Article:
This School Guide heat map has been plotted using official pupil data taken from the last School Census collected by the Department for Education. It is a visualisation of where pupils lived at the time of the annual School Census.
Our heat maps use groups of postcodes, not individual postcodes, and have naturally soft edges. All pupils are included in the mapping (i.e. children with siblings already at the school, high priority pupils and selective and/or religious admissions) but we may have removed statistical ‘outliers’ with more remote postcodes that do not reflect majority admissions.
For some schools, the heat map may be a useful indicator of the catchment area but our heat maps are not the same as catchment area maps. Catchment area maps, published by the school or local authority, are based on geographical admissions criteria and show actual cut-off distances and pre-defined catchment areas for a single admission year.
This information is provided as a guide only.
The criteria in which schools use to allocate places in the event that they are oversubscribed can and do vary between schools and over time.
These criteria can include distance from the school and sometimes specific catchment areas but can also include, amongst others,
priority for siblings, children of a particular faith or specific feeder schools. Living in an area where children have previously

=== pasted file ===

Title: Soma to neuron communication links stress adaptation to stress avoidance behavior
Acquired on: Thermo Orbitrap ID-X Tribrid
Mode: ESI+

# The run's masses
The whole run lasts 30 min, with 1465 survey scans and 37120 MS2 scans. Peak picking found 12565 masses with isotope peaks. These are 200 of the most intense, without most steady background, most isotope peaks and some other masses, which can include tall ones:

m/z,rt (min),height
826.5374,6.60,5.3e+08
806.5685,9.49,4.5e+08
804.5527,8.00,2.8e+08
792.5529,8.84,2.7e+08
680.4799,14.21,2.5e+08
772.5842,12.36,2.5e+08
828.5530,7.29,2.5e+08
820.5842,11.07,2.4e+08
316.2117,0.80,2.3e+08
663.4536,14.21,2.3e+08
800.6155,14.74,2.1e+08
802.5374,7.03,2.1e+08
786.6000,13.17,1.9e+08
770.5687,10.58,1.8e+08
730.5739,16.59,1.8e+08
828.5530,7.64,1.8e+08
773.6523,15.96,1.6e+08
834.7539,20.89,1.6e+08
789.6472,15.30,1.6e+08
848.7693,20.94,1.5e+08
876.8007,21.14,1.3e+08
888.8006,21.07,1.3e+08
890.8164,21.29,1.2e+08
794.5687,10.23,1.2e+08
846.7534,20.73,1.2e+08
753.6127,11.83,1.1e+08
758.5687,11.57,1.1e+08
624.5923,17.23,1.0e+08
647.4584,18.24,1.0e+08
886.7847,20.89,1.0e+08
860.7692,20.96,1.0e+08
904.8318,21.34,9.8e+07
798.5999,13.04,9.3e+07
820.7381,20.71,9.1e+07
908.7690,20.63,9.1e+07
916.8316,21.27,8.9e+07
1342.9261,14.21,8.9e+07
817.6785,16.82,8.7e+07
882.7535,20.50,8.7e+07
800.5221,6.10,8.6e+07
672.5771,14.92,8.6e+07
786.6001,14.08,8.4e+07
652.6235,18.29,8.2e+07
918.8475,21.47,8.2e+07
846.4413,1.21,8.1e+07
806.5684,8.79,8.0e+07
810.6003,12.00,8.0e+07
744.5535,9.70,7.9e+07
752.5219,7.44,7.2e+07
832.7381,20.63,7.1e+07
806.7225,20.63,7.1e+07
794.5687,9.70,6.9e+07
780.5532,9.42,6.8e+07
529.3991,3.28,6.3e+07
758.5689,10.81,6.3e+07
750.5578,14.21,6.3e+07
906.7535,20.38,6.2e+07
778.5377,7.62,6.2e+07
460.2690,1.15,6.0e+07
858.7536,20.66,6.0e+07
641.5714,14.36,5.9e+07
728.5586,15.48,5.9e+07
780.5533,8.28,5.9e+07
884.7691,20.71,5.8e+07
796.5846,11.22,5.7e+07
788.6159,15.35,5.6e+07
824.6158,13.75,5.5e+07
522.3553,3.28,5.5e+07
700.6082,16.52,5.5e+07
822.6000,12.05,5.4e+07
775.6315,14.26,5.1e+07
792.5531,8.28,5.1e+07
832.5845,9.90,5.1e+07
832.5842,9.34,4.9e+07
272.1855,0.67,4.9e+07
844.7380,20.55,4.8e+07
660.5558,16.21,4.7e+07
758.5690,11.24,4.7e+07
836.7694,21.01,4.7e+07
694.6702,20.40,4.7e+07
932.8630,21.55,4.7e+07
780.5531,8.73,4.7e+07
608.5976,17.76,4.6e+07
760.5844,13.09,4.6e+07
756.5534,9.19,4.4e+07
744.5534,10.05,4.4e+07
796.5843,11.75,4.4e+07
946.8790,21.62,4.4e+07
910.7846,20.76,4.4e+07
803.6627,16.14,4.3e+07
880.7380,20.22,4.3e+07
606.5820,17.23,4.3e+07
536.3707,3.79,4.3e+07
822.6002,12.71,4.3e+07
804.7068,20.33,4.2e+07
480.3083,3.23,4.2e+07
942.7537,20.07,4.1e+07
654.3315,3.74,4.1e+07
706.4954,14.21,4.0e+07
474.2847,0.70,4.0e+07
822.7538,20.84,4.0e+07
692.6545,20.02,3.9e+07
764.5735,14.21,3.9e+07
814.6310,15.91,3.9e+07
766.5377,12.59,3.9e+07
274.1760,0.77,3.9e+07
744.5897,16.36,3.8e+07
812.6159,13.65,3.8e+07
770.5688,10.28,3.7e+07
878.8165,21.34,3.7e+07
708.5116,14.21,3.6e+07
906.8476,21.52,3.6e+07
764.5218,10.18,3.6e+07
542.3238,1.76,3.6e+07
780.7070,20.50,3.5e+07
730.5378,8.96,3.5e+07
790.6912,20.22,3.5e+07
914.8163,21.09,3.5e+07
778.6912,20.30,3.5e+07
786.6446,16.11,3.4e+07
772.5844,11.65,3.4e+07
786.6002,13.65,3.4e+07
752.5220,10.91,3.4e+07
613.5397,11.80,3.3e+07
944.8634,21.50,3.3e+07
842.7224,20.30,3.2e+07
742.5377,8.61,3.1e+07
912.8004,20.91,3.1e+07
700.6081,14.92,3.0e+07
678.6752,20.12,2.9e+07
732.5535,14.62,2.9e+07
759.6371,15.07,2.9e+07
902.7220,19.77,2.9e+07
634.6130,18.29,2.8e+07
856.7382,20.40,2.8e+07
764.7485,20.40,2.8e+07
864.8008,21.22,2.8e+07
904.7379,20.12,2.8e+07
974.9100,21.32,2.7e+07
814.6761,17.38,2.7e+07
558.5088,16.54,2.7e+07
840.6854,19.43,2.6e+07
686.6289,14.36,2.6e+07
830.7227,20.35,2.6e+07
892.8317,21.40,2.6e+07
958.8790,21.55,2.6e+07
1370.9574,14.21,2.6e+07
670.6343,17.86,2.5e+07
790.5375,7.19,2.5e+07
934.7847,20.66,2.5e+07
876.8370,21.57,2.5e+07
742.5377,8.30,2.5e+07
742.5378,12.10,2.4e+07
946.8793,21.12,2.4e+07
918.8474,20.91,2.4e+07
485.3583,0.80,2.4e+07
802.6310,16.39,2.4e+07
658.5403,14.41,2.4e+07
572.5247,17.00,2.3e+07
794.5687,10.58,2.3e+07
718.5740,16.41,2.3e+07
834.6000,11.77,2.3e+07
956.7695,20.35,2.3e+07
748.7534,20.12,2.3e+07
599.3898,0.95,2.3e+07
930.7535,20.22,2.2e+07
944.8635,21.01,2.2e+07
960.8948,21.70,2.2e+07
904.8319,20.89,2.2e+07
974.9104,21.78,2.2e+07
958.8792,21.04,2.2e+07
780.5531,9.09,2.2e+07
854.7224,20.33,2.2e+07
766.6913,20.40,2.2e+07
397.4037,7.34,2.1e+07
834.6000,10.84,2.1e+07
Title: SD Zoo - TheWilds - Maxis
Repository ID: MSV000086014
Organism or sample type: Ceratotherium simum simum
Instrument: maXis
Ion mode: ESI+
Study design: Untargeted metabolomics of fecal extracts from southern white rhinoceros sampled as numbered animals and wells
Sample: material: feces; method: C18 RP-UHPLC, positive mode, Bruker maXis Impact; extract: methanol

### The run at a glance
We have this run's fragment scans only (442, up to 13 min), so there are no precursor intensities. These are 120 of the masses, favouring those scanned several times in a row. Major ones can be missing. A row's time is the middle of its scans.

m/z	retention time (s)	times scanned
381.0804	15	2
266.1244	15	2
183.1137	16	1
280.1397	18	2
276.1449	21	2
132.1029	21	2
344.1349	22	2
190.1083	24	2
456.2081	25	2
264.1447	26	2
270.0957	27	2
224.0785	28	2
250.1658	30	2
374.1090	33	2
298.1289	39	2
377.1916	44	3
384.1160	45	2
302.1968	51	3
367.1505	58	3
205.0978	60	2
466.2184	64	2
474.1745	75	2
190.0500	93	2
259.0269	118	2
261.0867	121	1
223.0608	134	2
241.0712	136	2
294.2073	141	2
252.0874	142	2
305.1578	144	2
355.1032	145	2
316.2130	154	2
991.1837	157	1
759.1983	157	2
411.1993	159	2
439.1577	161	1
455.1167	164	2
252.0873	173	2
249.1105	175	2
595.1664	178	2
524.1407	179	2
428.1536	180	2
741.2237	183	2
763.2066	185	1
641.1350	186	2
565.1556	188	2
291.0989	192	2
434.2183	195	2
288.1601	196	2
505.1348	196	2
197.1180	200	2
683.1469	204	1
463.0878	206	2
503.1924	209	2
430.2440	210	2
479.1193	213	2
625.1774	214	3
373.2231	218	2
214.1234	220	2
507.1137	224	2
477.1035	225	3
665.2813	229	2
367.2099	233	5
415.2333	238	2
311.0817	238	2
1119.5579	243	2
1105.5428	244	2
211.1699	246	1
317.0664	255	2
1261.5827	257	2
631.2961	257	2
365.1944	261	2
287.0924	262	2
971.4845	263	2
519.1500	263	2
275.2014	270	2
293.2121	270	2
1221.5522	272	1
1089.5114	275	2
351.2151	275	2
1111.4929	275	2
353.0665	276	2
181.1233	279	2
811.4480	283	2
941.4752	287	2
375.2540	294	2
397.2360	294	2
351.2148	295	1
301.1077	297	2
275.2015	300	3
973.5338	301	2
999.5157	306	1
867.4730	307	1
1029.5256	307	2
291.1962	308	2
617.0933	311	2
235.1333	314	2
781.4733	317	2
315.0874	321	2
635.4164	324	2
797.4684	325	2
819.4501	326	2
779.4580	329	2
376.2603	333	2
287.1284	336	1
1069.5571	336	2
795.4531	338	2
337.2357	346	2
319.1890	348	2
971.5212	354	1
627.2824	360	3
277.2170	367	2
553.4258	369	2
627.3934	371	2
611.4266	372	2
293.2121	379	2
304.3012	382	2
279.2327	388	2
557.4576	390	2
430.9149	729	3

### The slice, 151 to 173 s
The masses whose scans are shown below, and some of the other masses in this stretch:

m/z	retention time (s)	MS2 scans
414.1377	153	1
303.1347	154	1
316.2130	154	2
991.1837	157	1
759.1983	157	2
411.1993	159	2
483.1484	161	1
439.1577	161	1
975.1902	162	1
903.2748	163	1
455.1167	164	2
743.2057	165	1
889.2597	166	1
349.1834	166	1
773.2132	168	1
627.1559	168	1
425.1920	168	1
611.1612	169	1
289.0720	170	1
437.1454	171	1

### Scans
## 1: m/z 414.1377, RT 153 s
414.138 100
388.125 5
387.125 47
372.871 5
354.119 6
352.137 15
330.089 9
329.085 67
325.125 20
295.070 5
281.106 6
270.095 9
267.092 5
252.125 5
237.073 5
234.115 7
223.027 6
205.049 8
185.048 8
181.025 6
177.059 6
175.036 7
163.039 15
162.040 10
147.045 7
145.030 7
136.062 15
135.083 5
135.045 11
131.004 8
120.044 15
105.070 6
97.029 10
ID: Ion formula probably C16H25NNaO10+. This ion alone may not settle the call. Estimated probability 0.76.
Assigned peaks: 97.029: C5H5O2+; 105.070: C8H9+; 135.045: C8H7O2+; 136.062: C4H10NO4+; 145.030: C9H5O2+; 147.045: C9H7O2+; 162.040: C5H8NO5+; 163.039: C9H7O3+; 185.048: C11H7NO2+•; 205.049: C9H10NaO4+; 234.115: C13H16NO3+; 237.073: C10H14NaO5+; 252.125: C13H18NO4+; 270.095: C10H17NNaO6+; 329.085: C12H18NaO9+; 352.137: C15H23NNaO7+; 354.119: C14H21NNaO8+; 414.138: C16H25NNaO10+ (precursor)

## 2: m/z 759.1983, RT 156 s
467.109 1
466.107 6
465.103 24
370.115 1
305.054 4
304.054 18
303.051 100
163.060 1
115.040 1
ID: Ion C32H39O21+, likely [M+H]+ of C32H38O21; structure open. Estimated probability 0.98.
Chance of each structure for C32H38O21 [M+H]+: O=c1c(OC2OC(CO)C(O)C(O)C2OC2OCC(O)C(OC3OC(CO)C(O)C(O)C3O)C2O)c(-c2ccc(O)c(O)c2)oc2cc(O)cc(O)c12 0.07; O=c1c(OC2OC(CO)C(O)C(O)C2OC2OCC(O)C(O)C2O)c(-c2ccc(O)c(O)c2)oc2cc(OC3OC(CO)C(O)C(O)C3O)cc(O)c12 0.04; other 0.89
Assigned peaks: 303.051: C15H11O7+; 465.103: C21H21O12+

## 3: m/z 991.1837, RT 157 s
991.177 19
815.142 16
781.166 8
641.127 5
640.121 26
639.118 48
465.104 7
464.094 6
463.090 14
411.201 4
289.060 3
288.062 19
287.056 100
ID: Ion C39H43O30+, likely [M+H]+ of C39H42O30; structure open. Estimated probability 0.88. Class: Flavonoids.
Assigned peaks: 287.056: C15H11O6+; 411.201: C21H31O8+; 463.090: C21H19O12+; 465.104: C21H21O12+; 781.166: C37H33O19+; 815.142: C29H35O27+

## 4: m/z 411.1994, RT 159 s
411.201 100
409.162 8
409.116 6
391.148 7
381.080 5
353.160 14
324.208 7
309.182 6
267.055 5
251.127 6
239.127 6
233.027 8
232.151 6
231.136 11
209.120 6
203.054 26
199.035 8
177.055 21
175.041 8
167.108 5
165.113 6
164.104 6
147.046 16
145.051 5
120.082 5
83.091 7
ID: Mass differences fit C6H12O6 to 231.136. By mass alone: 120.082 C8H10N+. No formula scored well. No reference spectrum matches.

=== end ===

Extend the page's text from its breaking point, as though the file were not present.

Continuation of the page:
attended a school does not guarantee admission to the school in future years. Always check with the school’s
own admission authority for the current admission arrangements.
3 steps to help parents gather catchment information for a school:
Look at our school catchment area guide for more information on heat maps. They give a useful indicator of the general areas that admit pupils to the school. This visualisation is based on all attending pupils present at the time of the annual School Census.
Use the link to the Local Authority Contact (above) to find catchment area information based on a single admission year. This is very important if you are considering applying to a school.
On each school page, use the link to visit the school website and find information on individual school admissions criteria. Geographical criteria are only applied after pupils have been admitted on higher priority criteria such as Looked After Children, SEN, siblings, etc.